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Tungsten, tantalum and rare-earth elements (REEs) have started to emerge as “critical” global metals and are expected to become highly scarce from 2015, Core Consultants MD Lara Smith said on Wednesday.
“While the European Union and the US Department of Defence somewhat disagree on the full list of those metals that are deemed critical, they do agree that these three are [at the top of the list],” she said at the Geological Society of South Africa’s 2013 GeoForum conference, in Johannesburg. Critical metals are defined as those metals with a critical risk to supply, on which humans are highly dependent for survival, and which are necessary for the continuation of a modern way of life.
Smith noted that these minerals were conventionally dominated by a single supplier or country, commonly experienced underinvestment in the development of new projects, and presented limited potential for substitution. “In addition, critical metals are finding increased application in modern, portable devices, as well as in military or defence applications and are, therefore, of strategic importance to several countries,” she commented.
Based on these parameters, tungsten had increasingly emerged as a critical metal, most notably as a result of its limited supply. Smith noted that China, which produced the majority of the world’s tungsten supply, also accounted for more than half of world demand and was its fastest-growing consumer, which had driven the State to take certain measures to ensure that its own domestic needs were met.
“This has placed an unprecedented threat on the tungsten sector outside of China, which presents enormous opportunities for the development of tungsten ores, concentrates and intermediary products outside of China,” she said. Moreover, in recent years, demand had outpaced supply, necessitating the sale of stockpiles held by the governments of China, Russia and the US. According to the US Geological Survey, from 2000 until 2011, the US stockpile fell from around 35 500 t to 7 500 t. “Based on China’s decision to limit exports to the rest of the world, we estimate that the primary tungsten market is in deficit and, this year, we expect the deficit to be in the order of 15 000 t,” cautioned Smith. In addition, tungsten prices were expected to rise in tandem with increased Chinese input costs, such as labour, as well as rising taxes and high inflation.
While also considered a critical metal, Smith observed that the tantalum market differed from the tungsten market in that its reserves were more widely dispersed, despite over 50% of the world’s tantalum supply having originated from Africa. “The risk to the tantalum market is that 16% of supply is estimated to originate from artisanal mining activities, while a further 23% originates from a conflict area,” she noted. As with a number of minor metals, new technologies, leading to the miniaturisation of electronic devices, had resulted in increased use of tantalum.
Smith commented that tantalum-based capacitors, in particular, were on the rise and were increasingly used in automotive electronics, mobile phones, personal computers and wireless devices. “Capacitators now account for 60% of tantalum consumption, compared with 51% in 2004. While growth in tantalum demand has been relatively lacklustre over the past 15 years or so, compared to other metals in the electronics sector, this application could lead to three-fold growth from 2007 levels,” Smith said.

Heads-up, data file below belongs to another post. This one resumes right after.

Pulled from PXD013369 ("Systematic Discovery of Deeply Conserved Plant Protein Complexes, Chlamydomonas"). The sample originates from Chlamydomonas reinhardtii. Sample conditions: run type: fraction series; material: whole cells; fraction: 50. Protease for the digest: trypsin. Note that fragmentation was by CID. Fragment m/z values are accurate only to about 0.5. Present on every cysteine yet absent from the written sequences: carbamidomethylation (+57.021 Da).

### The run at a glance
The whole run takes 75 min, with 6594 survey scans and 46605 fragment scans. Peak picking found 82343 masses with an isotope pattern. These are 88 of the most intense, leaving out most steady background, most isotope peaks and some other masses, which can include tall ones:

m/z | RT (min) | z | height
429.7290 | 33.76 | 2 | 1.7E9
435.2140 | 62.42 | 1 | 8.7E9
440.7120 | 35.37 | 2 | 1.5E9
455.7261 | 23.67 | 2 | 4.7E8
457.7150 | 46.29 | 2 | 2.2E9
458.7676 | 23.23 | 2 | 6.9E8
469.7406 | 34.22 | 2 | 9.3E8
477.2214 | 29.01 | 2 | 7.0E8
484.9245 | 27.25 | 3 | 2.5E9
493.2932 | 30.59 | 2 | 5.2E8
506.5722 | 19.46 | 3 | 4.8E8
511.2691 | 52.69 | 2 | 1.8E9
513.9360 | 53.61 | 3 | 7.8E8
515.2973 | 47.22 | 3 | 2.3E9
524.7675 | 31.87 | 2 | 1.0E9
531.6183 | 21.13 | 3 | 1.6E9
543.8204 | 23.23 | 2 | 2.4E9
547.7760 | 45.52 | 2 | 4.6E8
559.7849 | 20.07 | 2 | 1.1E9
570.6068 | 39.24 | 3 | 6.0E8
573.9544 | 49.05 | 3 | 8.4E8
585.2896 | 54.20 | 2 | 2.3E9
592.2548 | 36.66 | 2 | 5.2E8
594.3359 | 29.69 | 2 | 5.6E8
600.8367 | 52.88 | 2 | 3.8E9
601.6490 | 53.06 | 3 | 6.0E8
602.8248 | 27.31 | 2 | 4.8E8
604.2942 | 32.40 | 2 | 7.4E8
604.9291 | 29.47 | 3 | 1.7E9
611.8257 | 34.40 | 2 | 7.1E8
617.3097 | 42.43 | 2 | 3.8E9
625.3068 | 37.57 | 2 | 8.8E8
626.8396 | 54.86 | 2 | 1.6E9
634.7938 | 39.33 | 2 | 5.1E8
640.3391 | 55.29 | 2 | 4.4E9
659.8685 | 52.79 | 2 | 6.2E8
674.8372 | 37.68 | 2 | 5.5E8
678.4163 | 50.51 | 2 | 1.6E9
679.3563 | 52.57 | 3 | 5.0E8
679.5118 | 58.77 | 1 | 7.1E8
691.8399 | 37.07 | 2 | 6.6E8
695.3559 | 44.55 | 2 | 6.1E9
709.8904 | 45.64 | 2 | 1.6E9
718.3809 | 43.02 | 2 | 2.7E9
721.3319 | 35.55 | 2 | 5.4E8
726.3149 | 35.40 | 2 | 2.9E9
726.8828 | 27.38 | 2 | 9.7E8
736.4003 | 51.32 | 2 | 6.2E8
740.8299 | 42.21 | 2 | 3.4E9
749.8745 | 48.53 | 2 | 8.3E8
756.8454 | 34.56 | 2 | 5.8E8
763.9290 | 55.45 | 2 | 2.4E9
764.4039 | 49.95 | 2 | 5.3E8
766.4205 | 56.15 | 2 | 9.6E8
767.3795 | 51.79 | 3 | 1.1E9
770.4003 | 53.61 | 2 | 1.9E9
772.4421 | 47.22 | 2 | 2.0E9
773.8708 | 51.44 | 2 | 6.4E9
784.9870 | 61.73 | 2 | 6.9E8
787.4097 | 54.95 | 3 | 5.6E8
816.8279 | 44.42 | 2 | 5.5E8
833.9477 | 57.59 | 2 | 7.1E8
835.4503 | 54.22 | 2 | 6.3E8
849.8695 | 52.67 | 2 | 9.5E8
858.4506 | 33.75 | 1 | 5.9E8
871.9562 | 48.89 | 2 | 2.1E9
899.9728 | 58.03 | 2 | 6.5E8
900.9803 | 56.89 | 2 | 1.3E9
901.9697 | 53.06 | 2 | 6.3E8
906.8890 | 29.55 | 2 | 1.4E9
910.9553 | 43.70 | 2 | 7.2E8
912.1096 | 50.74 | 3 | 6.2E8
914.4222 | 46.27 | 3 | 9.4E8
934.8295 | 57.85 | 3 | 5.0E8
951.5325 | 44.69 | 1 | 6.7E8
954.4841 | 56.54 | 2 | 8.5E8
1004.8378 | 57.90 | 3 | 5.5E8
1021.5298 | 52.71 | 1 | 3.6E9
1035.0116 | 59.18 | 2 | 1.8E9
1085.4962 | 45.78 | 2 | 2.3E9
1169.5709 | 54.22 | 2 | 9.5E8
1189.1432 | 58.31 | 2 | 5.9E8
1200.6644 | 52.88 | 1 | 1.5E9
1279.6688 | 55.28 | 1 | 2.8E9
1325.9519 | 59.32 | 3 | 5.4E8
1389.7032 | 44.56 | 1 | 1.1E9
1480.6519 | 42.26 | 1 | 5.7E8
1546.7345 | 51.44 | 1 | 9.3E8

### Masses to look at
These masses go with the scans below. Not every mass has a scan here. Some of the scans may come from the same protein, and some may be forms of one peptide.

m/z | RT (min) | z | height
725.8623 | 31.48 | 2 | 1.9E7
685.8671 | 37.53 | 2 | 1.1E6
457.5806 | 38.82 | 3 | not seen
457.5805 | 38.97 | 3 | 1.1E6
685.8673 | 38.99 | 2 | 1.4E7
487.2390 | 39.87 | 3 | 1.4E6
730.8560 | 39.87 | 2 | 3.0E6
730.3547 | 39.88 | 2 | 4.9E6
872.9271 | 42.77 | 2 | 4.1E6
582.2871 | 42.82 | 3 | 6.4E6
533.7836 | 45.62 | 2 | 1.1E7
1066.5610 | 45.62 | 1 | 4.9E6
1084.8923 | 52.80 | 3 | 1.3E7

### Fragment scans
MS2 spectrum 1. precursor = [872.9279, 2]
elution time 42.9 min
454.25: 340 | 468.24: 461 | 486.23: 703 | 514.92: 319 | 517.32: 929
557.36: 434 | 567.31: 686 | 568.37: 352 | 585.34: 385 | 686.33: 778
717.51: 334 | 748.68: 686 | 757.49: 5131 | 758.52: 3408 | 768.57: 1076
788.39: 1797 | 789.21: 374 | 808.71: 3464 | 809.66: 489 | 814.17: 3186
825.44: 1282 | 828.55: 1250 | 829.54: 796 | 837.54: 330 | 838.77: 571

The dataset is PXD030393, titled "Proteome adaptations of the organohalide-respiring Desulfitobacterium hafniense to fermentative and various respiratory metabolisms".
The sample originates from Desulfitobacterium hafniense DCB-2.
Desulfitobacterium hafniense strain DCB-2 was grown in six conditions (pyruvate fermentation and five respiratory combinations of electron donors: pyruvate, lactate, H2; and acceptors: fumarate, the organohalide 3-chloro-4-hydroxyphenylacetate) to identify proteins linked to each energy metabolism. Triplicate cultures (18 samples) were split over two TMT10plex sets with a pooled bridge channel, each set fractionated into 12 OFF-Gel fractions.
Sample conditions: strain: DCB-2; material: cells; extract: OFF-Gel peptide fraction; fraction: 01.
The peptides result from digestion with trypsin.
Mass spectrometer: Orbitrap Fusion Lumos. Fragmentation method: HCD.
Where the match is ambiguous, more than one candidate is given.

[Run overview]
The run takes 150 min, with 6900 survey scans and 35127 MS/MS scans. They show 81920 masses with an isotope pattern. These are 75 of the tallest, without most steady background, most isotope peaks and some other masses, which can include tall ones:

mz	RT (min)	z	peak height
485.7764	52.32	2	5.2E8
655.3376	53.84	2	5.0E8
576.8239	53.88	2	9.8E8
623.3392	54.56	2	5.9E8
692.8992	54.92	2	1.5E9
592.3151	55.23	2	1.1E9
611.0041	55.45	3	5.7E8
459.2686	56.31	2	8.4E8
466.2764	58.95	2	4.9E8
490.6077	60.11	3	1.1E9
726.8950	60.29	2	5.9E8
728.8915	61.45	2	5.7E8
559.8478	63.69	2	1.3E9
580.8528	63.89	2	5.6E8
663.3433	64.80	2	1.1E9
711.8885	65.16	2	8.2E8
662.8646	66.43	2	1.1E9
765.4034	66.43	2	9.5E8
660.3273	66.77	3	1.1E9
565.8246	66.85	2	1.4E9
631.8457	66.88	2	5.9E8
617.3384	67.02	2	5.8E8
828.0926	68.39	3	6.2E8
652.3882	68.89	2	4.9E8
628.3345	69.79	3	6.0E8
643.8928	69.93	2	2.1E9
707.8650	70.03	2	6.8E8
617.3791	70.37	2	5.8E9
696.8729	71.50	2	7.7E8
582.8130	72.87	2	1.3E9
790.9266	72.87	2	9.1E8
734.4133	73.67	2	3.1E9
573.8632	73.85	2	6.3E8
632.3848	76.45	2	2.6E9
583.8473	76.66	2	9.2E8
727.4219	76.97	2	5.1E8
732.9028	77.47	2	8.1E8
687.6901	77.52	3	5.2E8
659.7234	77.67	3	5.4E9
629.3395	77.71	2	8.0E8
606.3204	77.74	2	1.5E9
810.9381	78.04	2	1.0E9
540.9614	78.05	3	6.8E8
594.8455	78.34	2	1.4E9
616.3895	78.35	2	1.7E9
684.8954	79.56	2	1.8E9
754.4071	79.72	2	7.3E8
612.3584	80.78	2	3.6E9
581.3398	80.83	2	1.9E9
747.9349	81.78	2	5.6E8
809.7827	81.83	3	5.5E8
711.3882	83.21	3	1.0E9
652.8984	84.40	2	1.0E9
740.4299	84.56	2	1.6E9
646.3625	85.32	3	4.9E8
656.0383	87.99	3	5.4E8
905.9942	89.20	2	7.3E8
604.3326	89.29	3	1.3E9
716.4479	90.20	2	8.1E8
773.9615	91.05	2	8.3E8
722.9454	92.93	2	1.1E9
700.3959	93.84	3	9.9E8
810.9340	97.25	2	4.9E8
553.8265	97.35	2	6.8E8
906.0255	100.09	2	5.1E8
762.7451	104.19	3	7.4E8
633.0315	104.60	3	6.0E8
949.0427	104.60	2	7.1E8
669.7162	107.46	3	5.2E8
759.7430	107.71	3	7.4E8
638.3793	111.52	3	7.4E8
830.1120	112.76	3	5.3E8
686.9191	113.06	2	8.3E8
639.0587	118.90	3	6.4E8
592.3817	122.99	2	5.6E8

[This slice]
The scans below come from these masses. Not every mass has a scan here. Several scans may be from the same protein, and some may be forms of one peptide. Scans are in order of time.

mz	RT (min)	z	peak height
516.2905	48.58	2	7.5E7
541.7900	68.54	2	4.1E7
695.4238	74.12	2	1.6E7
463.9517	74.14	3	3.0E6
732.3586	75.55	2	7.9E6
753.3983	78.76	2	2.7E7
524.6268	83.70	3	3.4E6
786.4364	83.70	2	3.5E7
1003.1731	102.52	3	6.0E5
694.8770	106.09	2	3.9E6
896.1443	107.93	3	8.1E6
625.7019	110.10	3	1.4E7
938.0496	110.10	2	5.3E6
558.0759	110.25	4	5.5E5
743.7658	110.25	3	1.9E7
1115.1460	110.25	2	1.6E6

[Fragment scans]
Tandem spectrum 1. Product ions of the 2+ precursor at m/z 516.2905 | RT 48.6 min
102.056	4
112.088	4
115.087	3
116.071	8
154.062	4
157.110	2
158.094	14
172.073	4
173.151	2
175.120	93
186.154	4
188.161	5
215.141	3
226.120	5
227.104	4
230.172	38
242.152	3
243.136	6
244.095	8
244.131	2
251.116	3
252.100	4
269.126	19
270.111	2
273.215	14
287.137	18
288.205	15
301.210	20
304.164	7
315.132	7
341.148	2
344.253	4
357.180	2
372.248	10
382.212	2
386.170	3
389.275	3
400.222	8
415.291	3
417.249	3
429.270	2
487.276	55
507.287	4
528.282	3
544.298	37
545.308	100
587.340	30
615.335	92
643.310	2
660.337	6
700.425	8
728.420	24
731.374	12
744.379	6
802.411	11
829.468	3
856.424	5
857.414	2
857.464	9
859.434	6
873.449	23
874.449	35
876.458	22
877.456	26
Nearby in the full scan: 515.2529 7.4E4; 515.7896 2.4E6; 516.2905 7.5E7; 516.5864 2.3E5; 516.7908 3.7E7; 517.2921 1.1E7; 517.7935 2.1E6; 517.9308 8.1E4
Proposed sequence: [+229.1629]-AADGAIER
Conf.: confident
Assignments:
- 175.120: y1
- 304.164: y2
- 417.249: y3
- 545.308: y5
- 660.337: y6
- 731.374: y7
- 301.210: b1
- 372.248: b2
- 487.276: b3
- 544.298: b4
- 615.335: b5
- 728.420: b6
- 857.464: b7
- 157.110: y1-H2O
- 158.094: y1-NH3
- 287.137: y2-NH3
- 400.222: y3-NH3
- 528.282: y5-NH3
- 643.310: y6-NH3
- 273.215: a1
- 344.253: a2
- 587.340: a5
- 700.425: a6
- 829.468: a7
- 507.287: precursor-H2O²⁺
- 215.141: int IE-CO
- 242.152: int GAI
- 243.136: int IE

In terms of tantalum’s tradability, she noted that, as it was not traded openly, its market has always been subject to large swings in over- and undersupply. Most tantalum was sold under long-term contracts rather than through the spot market, which had traditionally resulted in pre-emptive buying. As a result, prices did not always immediately reflect the supply/demand deficit.
Tantalum prices had recently demonstrated volatility, increasing by over 300% to around $550/kg in 2011. “As a result, gauging a long-term stable price is challenging, but if we assume a conservative steady growth rate of consumer electronics in the coming years of around 4%, then the market will be perfectly balanced. Growth above 4% will result in a supply shortage by next year and we, therefore, assert that prices have now bottomed out and should start reflecting our expectation of a market deficit,” said Smith.
Similar to the supply of tungsten, China controlled more than 90% of REE production, accounting for the majority of the country’s consumption and had, since the 1980s, become the sole provider of global rare earths. Smith noted that the country had, since 2010, reduced its export quota by 40% to preserve local demand, as well as encourage local downstream production. It had further promoted increased production efficiencies through the imposed mergers of smaller companies with larger companies in an effort to create ‘mega corporations’ with increased control over production and prices.
“In response to China’s strategy, we have observed a coordination of legal action, with Europe, the US and Japan bringing China before the World Trade Organisation. There has also been extensive government stockpiling, as well as growing support and funding for the development of alternative, non-Chinese resources,” she said. To date, the number of advanced projects outside China totalled 51 in 15 countries with a total resources of 7 143 t. Smith added that, despite these projects, the primary issues currently facing prospective producers was access to the required capital, as well as to the technical expertise required to separate the rare earths.
“To circumvent this, there are a number of countries, including South Africa, that are looking into the feasibility of establishing a centralised refinery,” she said.